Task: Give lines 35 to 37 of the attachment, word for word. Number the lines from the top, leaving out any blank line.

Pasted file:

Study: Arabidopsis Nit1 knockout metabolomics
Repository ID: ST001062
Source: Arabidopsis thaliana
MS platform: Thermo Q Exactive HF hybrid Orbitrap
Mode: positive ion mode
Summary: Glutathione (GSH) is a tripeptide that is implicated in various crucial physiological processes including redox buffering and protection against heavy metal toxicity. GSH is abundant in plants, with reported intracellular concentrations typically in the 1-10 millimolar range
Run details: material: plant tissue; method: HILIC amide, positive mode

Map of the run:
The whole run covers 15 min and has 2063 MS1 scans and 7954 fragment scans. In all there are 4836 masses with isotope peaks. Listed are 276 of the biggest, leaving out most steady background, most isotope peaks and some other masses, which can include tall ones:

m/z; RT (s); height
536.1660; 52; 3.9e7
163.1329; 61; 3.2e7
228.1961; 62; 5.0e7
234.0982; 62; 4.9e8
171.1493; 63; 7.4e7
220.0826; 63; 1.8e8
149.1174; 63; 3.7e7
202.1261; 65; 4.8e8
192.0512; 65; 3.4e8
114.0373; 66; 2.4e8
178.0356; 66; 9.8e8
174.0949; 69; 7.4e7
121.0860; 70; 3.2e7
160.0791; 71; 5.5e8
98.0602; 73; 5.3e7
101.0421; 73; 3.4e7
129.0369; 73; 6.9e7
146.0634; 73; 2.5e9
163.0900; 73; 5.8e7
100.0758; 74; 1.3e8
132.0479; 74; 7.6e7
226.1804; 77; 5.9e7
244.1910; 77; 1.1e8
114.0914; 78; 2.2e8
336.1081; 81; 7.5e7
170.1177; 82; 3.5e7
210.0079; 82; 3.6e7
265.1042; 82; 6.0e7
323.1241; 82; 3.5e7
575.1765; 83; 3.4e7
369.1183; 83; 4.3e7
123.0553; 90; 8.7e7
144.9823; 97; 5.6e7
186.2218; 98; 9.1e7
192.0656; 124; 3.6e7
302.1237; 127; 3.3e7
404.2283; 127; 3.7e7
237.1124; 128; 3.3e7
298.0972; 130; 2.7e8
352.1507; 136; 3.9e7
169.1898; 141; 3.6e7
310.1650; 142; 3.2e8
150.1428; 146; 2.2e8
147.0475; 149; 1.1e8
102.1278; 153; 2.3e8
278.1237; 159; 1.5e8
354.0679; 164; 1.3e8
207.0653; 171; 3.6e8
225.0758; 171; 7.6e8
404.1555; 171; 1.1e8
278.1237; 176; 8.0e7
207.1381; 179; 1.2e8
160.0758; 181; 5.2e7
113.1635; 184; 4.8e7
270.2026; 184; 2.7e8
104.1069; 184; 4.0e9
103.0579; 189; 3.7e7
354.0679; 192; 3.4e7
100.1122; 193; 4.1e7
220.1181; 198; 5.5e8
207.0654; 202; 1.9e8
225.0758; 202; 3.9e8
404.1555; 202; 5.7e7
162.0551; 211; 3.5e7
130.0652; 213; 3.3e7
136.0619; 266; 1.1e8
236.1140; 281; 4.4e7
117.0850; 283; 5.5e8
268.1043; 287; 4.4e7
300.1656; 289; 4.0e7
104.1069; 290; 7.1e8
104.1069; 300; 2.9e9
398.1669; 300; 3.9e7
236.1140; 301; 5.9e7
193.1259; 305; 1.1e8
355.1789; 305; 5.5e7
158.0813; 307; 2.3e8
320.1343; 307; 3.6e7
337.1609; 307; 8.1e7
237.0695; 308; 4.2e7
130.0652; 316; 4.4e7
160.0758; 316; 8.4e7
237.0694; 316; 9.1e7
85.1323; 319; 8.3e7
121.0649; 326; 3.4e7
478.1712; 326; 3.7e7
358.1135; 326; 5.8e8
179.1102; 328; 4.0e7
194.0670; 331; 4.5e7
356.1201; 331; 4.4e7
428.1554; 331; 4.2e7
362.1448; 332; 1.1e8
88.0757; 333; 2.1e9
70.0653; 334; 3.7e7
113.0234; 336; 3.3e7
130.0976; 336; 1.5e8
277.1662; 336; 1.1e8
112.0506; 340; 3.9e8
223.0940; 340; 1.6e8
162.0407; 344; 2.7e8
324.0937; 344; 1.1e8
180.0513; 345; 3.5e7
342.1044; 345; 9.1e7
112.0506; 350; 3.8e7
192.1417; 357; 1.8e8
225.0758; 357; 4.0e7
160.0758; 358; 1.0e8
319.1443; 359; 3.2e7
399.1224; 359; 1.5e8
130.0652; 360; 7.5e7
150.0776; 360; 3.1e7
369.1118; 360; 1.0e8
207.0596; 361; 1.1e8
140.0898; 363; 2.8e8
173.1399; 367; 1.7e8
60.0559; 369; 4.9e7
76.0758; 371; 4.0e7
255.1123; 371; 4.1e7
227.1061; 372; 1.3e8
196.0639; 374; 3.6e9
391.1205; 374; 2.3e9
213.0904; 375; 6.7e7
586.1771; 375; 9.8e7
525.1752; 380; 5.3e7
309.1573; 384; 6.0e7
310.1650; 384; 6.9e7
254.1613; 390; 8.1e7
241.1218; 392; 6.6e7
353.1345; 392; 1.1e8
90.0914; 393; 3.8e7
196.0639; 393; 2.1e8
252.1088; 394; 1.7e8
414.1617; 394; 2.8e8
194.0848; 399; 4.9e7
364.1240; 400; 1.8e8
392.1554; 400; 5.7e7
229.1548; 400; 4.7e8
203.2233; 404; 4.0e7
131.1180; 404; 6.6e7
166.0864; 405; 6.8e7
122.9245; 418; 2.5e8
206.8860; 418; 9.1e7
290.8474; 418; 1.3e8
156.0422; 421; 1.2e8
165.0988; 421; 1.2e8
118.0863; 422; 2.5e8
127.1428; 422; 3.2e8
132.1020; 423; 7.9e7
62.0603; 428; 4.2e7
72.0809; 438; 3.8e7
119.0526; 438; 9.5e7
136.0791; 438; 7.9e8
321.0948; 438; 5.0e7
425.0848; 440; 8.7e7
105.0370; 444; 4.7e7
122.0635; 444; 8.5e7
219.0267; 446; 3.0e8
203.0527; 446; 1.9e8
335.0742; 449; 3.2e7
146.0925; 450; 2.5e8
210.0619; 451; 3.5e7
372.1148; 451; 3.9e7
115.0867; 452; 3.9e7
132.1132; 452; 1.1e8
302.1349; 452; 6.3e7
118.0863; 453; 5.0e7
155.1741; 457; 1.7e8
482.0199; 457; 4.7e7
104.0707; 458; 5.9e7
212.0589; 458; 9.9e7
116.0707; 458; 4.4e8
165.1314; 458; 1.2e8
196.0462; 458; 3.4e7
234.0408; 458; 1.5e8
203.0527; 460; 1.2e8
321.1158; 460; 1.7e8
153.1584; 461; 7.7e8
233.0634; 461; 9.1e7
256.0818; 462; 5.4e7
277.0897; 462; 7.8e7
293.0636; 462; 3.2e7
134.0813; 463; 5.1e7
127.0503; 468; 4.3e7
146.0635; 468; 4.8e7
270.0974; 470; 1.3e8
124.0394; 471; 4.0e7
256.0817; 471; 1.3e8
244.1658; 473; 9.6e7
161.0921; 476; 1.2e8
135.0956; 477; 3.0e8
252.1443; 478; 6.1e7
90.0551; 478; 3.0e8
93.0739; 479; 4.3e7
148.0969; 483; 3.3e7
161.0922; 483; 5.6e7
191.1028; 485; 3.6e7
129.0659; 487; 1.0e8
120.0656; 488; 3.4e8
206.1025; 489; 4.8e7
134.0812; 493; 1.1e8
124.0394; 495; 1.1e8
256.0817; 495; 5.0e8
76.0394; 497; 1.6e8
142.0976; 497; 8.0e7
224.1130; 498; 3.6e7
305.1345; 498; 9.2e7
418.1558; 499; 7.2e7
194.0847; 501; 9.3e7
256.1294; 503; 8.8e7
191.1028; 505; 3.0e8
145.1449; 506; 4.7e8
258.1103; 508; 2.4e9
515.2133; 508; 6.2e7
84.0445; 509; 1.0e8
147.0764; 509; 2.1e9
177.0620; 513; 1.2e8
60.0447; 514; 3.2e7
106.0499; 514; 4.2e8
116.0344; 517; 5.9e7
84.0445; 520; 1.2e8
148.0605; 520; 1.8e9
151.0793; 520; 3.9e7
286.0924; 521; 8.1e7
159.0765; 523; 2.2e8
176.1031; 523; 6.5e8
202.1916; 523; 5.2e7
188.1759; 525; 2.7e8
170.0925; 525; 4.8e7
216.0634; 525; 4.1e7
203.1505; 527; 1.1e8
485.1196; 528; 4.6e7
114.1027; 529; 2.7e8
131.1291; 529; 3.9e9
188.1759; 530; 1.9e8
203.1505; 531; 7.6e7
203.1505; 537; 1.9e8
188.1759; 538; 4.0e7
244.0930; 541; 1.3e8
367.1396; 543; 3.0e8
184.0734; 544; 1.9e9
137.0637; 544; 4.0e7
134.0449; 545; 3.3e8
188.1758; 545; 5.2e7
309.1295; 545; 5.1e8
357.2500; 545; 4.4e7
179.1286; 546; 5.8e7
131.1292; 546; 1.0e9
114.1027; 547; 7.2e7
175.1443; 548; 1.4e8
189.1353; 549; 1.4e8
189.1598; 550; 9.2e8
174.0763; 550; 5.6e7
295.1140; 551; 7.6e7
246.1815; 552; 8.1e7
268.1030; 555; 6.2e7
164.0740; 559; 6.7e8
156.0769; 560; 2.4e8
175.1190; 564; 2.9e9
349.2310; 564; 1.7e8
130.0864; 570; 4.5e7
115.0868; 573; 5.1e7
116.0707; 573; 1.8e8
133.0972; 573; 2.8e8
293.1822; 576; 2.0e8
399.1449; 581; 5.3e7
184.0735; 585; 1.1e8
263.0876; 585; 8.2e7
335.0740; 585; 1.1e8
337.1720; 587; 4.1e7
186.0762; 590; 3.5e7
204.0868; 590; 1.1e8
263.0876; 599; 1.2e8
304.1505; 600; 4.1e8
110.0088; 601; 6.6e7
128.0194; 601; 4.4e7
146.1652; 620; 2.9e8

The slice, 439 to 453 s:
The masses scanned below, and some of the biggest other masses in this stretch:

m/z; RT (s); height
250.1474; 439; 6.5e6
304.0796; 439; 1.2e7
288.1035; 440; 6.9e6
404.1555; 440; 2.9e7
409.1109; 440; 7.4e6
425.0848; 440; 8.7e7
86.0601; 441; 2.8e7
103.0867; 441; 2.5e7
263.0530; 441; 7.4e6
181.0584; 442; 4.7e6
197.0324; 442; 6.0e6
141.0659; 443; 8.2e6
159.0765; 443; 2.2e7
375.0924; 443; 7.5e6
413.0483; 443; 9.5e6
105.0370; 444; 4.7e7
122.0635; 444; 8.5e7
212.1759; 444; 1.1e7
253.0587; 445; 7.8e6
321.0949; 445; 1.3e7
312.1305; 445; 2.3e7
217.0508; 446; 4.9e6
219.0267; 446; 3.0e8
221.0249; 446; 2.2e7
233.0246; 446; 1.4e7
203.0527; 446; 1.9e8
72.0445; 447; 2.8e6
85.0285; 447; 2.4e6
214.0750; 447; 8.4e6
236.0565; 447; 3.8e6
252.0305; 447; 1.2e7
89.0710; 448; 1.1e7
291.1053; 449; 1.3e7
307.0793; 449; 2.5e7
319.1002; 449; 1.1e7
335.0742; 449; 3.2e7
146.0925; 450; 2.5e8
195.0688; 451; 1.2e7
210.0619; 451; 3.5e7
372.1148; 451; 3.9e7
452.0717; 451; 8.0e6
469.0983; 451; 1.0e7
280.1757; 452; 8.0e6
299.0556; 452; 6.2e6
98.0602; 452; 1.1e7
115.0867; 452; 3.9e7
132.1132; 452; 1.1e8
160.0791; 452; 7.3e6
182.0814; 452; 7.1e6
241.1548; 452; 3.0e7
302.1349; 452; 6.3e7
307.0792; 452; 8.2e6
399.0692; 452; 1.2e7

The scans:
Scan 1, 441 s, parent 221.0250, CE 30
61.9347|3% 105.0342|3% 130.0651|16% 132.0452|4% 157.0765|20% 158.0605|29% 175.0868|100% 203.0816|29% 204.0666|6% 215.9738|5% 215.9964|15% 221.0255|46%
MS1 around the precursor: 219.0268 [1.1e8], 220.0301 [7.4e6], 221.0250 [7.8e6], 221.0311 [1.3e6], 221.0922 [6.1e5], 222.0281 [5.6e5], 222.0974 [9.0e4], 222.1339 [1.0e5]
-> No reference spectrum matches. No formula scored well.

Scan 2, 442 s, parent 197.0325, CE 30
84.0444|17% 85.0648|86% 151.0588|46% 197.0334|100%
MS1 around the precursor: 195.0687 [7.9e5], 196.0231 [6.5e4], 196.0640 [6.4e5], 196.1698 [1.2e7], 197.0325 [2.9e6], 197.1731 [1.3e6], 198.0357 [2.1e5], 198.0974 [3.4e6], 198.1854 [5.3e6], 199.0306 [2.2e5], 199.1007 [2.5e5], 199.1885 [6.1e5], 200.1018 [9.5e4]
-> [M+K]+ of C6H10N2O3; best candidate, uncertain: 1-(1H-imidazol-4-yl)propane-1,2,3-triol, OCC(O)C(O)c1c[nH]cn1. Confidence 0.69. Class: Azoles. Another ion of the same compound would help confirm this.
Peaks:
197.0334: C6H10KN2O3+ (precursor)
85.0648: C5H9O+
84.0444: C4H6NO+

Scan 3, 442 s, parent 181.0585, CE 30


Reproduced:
336.1081; 81; 7.5e7
170.1177; 82; 3.5e7
210.0079; 82; 3.6e7